Left Boston yesterday flying to Las Vegas and then drove to Springdale, UT where we are staying overnight to check out Zion National Park. I’ve never really travelled through desert country and the terrain and sights are spectacular. Will post some pics and notes from the trip as we go along, internet availability permitting.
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Why a program crash can be good for you

OK that sounds like an oxymoron. A crash, good? Thats crazy talk!
Well maybe not quite that crazy – read on to find out why…

Why would anyone actually want their app to crash you may ask? To answer that question lets cover some background about why applications crash on Windows (or any OS).

An application crashes when it performs an unexpected operation or encounters what is called an “exception condition”. Exceptions include unwanted operations like writing to invalid memory locations, divide by zero errors, page faults, etc. Programs can end up with exceptions like this for a variety of reasons:

  •  bugs in the progam code 
  •  bugs in loaded DLL’s which share the same memory and address space as the host application. You frequently encounter dll’s via plug-in’s in applications (eg. loading a VST in an audio application or a imaging plug-in in Photoshop)
  • bugs in the operating system

Normally when an error like this occurs, Windows will display the familiar error message “This Program Has Performed an Illegal Operation and Will Be Shut Down” and the program will close. Some applications like SONAR handle such errors more gracefully and will even try and intercept these exception and attempt to allow the user to save their work before exiting the program. Additionally on Windows you can choose to save what is called a Minidump containing “post mortem” debugging info that is very useful to developers to find out why the program crashed.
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Why It’s Important to Practice Slowly

Great advice from master musician Kenny Werner.

“Moving slow enough for the hands to feel like they are aware of where to go next.
This sets up a platform for one to increase the speed the next time around.
Because one is moving slow enough to to program the hands to know… and to remember which finger goes where without one having to remind them.
It is only by creating this auto-muscle memory that one can play clearly and economically even as the tempo increases.”

DownBeat puts ‘One Of Us’ in the HotBox!

The album is featured in the May issue of DownBeat magazine in the section called ‘The HotBox’, a somewhat infamous column where four albums are selected each month for review by four DownBeat reviewers. It’s a pretty tough crowd and reviews can be scorching at times, so when Ramona got a call from the magazine editor recently asking her to send copies of the CD for review in Hot Box, there were some mixed feelings!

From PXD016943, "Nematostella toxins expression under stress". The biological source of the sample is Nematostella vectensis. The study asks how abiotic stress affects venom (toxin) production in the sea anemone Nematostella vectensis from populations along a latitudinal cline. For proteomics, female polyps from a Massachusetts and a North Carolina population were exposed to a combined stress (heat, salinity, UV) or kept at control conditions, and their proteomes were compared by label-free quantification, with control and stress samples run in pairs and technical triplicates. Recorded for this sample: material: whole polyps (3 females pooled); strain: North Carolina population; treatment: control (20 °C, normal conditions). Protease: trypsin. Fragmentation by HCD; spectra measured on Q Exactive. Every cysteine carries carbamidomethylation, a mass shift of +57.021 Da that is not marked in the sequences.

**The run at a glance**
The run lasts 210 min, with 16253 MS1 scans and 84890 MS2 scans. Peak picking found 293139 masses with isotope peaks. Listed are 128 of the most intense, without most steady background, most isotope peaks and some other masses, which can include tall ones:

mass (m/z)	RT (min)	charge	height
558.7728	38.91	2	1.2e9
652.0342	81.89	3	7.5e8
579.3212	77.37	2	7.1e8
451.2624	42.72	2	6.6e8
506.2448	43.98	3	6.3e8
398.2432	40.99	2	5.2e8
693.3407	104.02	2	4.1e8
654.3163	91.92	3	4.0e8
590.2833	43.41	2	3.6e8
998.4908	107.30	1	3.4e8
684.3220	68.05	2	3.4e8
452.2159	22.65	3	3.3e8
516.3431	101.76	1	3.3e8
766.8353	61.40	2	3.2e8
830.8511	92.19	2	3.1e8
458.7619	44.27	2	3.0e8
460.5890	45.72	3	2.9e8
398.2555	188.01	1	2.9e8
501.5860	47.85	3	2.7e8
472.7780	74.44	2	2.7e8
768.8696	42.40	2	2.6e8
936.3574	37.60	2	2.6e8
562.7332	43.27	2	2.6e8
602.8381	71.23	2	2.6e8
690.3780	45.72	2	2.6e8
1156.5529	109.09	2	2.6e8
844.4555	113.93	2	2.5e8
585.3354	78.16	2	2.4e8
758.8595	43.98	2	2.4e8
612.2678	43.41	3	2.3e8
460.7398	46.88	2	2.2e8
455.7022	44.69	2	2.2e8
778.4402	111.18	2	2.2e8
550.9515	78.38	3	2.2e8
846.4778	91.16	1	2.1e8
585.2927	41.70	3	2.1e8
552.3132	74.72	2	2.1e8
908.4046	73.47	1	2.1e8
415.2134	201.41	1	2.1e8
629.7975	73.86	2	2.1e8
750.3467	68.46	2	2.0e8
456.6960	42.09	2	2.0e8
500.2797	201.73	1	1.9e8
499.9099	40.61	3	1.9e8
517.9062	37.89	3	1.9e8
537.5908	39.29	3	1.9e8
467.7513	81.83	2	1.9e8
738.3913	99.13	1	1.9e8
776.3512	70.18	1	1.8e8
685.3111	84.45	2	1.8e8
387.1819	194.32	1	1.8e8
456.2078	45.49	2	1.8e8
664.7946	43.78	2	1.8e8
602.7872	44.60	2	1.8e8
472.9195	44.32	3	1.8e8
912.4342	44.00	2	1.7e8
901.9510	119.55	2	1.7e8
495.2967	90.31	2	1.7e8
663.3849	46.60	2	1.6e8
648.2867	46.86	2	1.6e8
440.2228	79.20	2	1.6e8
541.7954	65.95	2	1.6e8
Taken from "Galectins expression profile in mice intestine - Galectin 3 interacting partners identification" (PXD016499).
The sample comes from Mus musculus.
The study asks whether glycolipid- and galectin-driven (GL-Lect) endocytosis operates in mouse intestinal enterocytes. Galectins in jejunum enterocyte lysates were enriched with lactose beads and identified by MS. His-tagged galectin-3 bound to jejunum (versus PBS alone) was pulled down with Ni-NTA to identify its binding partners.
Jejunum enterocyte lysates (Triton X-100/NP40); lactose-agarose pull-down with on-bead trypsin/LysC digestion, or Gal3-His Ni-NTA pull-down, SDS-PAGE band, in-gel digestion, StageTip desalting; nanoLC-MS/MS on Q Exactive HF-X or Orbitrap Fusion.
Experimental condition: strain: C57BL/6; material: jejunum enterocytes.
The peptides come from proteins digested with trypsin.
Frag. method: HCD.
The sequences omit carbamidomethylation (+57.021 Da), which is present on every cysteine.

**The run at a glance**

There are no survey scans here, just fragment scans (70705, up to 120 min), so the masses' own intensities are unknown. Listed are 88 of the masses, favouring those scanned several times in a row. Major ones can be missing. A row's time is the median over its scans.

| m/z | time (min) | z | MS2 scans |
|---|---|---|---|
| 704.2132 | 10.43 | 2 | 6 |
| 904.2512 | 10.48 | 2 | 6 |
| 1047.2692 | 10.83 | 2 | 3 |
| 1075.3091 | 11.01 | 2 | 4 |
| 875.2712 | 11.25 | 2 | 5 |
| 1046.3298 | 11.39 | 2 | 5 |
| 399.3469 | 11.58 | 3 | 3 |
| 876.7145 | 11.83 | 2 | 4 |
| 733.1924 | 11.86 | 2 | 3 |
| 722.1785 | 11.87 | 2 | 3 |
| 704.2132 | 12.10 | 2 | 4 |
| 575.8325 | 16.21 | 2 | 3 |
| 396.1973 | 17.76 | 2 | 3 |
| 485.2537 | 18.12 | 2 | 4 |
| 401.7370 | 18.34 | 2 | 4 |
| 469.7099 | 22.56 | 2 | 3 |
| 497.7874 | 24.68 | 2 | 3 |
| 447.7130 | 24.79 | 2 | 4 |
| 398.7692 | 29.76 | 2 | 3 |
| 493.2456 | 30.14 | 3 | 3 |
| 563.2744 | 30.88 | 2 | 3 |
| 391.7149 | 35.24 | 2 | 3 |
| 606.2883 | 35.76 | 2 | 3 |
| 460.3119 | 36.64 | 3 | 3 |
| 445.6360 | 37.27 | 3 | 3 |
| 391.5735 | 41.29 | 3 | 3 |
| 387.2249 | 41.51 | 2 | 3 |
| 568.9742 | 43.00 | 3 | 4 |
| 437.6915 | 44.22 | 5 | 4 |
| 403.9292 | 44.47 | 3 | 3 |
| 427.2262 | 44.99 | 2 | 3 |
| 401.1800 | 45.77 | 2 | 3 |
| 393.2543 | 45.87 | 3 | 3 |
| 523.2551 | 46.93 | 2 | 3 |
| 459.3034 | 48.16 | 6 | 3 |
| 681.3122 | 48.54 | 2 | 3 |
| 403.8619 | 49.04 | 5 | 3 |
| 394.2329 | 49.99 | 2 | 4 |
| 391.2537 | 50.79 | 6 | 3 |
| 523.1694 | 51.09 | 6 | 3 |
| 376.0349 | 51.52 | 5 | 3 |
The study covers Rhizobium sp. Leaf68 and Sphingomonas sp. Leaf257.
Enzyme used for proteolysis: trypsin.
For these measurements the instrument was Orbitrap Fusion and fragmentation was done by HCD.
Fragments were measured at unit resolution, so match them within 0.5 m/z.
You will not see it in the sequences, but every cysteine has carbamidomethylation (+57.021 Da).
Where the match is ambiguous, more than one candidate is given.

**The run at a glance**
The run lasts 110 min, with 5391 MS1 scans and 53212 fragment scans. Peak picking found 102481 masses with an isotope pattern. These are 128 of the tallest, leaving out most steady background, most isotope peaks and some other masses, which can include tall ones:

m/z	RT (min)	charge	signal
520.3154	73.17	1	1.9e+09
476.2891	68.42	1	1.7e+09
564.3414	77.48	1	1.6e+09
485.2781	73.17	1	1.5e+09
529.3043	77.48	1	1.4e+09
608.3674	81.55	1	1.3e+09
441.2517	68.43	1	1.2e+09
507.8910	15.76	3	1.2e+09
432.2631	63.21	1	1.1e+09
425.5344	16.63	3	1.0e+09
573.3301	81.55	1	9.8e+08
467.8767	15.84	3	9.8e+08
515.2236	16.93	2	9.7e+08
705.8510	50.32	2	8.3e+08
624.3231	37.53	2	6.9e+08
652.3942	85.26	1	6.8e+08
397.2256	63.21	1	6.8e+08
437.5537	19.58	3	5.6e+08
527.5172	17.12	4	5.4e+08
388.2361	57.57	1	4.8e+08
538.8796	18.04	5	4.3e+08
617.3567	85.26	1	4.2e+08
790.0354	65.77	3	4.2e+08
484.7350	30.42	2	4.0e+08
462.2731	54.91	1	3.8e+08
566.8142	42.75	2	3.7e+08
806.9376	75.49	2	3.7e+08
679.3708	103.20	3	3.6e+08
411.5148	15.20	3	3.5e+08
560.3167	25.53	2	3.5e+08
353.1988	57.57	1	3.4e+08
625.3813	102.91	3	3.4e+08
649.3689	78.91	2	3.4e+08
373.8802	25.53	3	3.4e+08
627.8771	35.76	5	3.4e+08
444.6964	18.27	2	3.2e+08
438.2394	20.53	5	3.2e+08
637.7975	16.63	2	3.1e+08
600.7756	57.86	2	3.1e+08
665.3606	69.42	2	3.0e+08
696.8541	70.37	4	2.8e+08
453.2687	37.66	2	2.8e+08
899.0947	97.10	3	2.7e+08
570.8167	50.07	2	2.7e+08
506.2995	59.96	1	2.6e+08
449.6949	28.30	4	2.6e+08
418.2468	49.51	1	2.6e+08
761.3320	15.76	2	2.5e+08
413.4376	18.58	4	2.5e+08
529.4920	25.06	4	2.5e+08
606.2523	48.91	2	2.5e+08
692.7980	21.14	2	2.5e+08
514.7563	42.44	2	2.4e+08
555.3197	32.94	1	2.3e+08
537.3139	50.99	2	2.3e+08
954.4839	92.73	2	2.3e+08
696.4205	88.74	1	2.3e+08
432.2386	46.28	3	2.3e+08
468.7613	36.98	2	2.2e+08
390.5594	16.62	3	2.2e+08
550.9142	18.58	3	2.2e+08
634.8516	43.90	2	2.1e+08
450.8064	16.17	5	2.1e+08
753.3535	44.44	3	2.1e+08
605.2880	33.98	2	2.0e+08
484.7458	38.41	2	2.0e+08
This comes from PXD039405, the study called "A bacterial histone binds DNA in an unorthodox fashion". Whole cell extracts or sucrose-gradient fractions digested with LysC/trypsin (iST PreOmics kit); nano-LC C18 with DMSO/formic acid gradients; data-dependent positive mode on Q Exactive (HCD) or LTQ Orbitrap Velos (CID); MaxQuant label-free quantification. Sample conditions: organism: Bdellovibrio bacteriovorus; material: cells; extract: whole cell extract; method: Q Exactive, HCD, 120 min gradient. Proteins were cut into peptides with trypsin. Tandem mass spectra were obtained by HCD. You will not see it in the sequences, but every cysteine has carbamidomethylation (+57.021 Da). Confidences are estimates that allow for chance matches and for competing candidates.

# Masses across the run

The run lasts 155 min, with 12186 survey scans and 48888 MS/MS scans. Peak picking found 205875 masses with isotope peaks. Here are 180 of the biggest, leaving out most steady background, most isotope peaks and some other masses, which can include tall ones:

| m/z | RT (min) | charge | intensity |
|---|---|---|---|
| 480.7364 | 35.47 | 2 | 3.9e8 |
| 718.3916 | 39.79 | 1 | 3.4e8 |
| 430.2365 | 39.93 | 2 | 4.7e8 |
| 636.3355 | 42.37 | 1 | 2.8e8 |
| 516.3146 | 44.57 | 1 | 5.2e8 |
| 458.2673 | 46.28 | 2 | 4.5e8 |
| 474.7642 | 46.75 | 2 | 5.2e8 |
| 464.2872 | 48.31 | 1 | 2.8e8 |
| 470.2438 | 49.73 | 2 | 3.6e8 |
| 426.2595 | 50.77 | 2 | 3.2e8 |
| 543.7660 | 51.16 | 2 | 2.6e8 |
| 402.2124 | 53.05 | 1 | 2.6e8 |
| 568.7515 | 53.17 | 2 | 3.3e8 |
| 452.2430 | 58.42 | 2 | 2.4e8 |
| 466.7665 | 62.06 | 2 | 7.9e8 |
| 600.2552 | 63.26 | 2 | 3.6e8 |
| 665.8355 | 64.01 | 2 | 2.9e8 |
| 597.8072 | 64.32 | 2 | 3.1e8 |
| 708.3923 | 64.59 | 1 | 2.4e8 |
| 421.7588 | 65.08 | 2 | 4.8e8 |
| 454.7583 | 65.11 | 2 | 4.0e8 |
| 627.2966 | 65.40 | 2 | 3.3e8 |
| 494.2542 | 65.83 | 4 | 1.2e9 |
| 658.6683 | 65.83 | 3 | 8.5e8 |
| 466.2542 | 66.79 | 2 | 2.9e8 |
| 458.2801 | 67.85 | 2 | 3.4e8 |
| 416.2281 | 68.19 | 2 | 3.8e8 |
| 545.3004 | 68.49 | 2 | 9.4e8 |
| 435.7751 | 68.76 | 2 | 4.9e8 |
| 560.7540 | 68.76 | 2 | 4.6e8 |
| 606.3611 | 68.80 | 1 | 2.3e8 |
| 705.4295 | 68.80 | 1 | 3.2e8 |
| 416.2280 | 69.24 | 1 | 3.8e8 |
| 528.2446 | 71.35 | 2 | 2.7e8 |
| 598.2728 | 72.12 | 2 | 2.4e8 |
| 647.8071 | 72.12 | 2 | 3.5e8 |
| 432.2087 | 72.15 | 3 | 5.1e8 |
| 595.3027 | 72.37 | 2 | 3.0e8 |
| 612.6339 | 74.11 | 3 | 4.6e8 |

The May issue is available on newstands now. We were happy to learn that the album received a 3 1/2 star review (out of 5). By HotBox standards, that’s actually an excellent review! We grew up with DownBeat magazine and have learned so much from it, so it’s a milestone to be featured there.

Here is the review if you don’t subscribe to DownBeat:


New music uploads

I’ve uploaded some very nice live recordings of Ramona’s trio from some older gigs at Les Zygomates in Boston. They were all recorded on a Zoom H4 field recorder and I mastered them using Izotope Alloy and Ozone. Great band and I think the recordings sound pretty nice. Click here to download them for free. It features the trio primarily playing her arrangements of some great jazz standards.

New live video’s up on YouTube

Yep we broke down finally and created a YouTube account 🙂

There are two video’s now posted of the Ramona Borthwick Quintet from our recent CD release concert. It’s an amateur recording but the results were not too bad. Audio was recorded on a Zoom H4 field recorder from the audience perspective. Video footage was provided by two cameras, one static and one mobile. I had taken my Canon HF10 to the gig but found that the LCD had broken earlier, so I was unable to use it at the gig! Thanks to Dan Abreu for doing the video with his cameras and Dave Malaguti for the audio recording.

I used Corel Video Studio Pro X2 to author the video. Not the most intuitive software for video editing, esp if you are doing audio, but I managed to get what I wanted with some creative workarounds. Can someone from Corel please take a short refresher course on the basic things people want to do when editing a music video – ahem, like providing some tools to align clips so that they sound in sync 🙂